In the evening an express arrived, bringing the news from Major Garnett’s column of the capture of a party of Indians, in effecting which Lieutenant J. K. Allen (Ninth Infantry,) was mortally wounded.
August 24th. Still pouring in torrents and our departure therefore postponed. At ten this morning an Indian boy was brought into camp by one of the pickets. Upon questioning him, he told so many different stories that we all came to the conclusion he was not what he represented himself, so he was confined in the guard tent. At one time, preparations were made to hang him, under the supposition that he was a spy; but the order was countermanded.
About the middle of the day we saw three Indians riding down to the bank on the opposite side of the river, waving a white flag. We sent a boat and brought over one of them, who was taken to Colonel Wright’s tent, and questioned. He gave his name as Quil-quil-moses, and his story was, that he was a Spokan, living twenty-five miles this side of Colville, and had been told by the hostiles that he must join them, as the soldiers would kill him under any circumstances. Colonel Wright told him if he would come, with his women and children, and deliver up his arms, &c., he should not be harmed; but otherwise he should be shot, which would be the fate of every Indian taken with arms. He had with him another Spokan and a Pelouze Indian. After the “talk,” he was sent over to the others who were waiting for him. His story may be true, but more probably it is devised to gain admittance to our camp. He told us, among other things, that the hostiles were encamped in strong force on the Spokan River, a few days’ march ahead. This is in accordance with the news brought in by the Nez Percé scouts.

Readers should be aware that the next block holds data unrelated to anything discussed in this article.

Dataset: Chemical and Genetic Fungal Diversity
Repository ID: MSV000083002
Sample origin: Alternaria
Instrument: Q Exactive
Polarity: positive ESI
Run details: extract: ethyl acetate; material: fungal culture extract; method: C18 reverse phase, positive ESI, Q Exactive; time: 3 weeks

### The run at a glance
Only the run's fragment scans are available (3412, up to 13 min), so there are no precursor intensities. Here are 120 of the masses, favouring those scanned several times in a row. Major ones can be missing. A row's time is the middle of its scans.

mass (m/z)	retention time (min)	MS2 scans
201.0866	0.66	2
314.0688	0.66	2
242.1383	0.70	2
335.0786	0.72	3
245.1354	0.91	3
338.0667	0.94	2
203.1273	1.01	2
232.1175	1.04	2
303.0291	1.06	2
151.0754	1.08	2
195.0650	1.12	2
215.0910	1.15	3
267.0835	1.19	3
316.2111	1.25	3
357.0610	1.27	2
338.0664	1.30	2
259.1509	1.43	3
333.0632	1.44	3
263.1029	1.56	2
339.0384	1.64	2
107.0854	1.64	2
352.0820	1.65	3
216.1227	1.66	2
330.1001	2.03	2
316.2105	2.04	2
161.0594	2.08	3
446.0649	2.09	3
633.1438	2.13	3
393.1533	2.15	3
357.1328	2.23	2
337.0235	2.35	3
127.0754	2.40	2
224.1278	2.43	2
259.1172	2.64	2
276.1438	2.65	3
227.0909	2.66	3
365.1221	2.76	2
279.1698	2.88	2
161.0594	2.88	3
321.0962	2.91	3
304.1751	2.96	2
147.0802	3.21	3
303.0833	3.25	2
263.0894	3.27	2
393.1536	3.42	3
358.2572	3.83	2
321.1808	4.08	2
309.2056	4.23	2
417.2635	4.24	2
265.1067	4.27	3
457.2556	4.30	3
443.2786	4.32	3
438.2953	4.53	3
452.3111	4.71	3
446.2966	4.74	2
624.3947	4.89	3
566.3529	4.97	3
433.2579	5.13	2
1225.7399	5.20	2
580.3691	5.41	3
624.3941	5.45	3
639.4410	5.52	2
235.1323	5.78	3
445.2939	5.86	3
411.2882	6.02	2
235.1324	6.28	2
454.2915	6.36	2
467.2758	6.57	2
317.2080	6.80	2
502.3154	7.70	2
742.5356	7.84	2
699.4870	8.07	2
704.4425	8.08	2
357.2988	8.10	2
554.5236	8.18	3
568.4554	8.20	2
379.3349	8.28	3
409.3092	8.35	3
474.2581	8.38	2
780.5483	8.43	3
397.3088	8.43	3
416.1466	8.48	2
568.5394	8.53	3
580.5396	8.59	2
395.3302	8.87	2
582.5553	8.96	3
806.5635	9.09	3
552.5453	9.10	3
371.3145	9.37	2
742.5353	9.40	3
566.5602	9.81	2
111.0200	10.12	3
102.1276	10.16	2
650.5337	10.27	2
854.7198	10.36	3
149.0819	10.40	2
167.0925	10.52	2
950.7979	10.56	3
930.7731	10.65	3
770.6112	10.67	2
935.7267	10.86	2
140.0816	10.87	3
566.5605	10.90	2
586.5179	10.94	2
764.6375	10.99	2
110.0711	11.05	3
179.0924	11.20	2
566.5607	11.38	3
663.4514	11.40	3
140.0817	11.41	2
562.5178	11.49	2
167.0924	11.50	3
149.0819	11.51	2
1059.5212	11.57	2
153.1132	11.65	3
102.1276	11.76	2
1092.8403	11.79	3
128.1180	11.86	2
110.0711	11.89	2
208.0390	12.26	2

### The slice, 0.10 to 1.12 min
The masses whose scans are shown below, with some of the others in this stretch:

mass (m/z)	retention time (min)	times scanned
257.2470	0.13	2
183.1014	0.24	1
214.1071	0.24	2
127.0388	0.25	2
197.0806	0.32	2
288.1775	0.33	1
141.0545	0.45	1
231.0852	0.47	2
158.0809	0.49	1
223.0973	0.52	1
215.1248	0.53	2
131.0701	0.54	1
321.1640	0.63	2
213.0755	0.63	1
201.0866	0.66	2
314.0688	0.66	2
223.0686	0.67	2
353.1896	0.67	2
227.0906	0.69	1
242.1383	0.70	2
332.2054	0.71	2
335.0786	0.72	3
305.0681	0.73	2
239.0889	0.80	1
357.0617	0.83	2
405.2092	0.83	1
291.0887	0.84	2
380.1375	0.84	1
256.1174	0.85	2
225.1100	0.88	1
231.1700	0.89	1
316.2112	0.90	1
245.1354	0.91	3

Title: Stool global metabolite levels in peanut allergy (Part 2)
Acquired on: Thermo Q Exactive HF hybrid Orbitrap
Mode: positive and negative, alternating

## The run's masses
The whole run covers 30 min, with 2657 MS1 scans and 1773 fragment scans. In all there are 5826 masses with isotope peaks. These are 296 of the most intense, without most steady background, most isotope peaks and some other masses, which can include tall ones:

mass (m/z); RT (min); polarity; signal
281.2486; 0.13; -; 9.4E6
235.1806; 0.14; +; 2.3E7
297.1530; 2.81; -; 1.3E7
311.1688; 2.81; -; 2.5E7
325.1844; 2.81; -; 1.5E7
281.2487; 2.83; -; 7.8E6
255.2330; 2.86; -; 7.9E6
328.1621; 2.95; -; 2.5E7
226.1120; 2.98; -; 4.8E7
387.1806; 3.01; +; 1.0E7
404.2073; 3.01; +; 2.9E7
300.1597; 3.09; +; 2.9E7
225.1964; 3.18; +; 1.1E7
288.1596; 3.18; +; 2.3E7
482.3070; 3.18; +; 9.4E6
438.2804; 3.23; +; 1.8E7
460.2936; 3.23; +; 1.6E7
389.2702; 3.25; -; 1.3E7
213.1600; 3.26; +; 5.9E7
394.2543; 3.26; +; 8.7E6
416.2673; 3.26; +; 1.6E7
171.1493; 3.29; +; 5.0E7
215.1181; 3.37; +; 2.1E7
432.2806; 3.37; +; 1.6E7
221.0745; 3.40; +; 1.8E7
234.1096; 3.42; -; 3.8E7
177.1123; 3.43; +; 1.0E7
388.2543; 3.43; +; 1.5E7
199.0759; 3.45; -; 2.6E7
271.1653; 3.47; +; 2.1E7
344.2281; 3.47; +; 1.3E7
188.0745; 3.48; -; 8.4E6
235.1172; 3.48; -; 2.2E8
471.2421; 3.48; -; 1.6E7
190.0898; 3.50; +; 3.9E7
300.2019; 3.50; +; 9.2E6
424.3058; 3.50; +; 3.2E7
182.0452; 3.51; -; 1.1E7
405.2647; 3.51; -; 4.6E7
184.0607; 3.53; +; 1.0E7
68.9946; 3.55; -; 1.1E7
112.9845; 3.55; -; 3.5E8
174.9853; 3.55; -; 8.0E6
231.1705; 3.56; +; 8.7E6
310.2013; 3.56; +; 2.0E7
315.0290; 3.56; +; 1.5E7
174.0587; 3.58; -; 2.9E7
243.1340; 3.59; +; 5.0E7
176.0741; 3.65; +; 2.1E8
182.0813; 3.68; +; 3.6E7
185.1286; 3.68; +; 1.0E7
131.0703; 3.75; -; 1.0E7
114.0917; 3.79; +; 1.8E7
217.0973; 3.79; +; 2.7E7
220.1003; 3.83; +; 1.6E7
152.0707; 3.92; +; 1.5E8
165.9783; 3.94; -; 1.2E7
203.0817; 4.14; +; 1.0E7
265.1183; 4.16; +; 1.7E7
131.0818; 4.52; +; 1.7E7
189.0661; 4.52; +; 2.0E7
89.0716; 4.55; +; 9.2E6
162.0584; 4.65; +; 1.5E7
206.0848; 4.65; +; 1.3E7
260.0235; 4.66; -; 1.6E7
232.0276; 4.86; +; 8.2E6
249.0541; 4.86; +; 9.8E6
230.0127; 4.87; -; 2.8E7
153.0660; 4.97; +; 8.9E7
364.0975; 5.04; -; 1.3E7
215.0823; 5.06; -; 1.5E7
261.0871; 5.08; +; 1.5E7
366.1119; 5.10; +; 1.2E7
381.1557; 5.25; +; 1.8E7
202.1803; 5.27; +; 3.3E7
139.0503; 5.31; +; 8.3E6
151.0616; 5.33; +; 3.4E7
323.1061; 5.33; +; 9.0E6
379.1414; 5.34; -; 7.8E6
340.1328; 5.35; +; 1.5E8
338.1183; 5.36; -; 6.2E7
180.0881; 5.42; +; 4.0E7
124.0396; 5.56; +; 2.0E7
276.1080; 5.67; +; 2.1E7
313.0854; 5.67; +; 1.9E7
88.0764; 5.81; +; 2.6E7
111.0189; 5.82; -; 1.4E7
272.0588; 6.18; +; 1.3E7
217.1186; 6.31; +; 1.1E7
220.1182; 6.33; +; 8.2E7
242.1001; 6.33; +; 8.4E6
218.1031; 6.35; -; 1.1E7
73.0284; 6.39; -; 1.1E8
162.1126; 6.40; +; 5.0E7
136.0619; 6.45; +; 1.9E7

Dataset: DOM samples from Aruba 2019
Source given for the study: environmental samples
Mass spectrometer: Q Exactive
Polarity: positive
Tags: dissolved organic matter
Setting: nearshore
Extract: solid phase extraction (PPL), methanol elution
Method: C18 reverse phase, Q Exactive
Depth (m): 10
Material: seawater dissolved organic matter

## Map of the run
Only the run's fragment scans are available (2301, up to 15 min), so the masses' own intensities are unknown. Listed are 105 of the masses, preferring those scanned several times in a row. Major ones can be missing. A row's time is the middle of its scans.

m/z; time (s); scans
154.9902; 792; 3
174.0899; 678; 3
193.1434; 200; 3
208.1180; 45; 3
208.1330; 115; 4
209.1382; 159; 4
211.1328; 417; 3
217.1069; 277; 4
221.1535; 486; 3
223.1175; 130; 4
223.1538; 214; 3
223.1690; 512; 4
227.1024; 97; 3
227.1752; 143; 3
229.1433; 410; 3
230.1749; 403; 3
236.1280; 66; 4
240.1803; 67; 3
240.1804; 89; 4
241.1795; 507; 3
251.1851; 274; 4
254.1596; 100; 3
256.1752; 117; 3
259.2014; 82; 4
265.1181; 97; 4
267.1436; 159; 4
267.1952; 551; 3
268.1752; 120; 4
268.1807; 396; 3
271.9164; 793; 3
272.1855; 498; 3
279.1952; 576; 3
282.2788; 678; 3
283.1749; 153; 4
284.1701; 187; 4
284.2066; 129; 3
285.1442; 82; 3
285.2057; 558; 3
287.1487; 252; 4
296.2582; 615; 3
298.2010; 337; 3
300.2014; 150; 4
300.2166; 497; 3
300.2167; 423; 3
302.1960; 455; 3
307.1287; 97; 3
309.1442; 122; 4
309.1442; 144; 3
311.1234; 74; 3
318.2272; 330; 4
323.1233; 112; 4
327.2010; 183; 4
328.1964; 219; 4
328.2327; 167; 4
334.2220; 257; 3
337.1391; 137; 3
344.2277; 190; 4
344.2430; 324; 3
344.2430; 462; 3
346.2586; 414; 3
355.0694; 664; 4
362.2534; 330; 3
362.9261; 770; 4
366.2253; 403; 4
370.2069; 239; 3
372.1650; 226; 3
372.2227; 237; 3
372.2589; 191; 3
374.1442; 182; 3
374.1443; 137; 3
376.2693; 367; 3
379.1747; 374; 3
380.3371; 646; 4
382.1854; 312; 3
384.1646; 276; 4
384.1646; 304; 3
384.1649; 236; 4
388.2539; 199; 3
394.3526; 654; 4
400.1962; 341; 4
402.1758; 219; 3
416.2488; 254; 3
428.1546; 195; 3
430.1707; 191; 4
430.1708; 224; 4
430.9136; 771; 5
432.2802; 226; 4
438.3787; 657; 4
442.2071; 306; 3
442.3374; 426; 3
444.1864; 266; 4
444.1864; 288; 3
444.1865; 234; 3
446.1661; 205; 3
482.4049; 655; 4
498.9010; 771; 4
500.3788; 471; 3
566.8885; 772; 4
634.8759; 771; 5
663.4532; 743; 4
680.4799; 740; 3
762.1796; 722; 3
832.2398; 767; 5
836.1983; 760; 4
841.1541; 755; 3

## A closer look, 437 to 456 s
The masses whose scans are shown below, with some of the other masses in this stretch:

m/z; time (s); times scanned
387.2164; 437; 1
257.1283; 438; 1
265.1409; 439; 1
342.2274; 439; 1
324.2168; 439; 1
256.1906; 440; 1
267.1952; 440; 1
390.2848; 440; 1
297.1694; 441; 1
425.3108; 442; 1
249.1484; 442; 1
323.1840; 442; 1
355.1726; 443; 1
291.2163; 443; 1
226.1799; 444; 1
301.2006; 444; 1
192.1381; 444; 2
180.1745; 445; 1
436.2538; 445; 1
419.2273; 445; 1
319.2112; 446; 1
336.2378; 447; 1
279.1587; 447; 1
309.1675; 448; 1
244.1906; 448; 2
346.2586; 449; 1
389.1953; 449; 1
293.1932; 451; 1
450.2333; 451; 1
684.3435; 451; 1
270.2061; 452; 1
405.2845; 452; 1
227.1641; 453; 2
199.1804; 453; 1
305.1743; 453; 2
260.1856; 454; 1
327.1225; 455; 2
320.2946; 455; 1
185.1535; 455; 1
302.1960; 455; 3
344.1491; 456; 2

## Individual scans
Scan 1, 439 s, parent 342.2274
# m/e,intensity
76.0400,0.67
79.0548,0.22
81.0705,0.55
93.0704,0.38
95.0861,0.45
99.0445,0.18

During the day two more boys were taken, one on the other side of the river, and one on this. One of them was driving a herd of about forty horses. We discovered that the boy taken early in the morning, and these two, were brothers, and had just escaped from the Spokans, carrying these horses off with them. Their father had been killed, and they taken prisoners, about five years ago. They were originally from the Yakima country.
August 25th. The artillery began crossing at five o’clock this morning. Everything crossed over in the course of the day, except the dragoons and part of the quarter-master’s train. It was amusing to see between three and four hundred animals swimming through the swift current, with Indians swimming after and driving them. The men and packs were crossed over in flat boats.
The horses taken yesterday, and the two eldest boys, were sent to Walla Walla, under charge of two Nez Percé. The other boy Lieutenant Mullan takes with him.
August 26th. The dragoons crossed over this morning; also the rest of the supplies. Including dragoon horses and mules, we have about seven hundred animals belonging to the command. The artillery battalion was thoroughly inspected this morning by Captain Keyes, to see if we were ready for the field.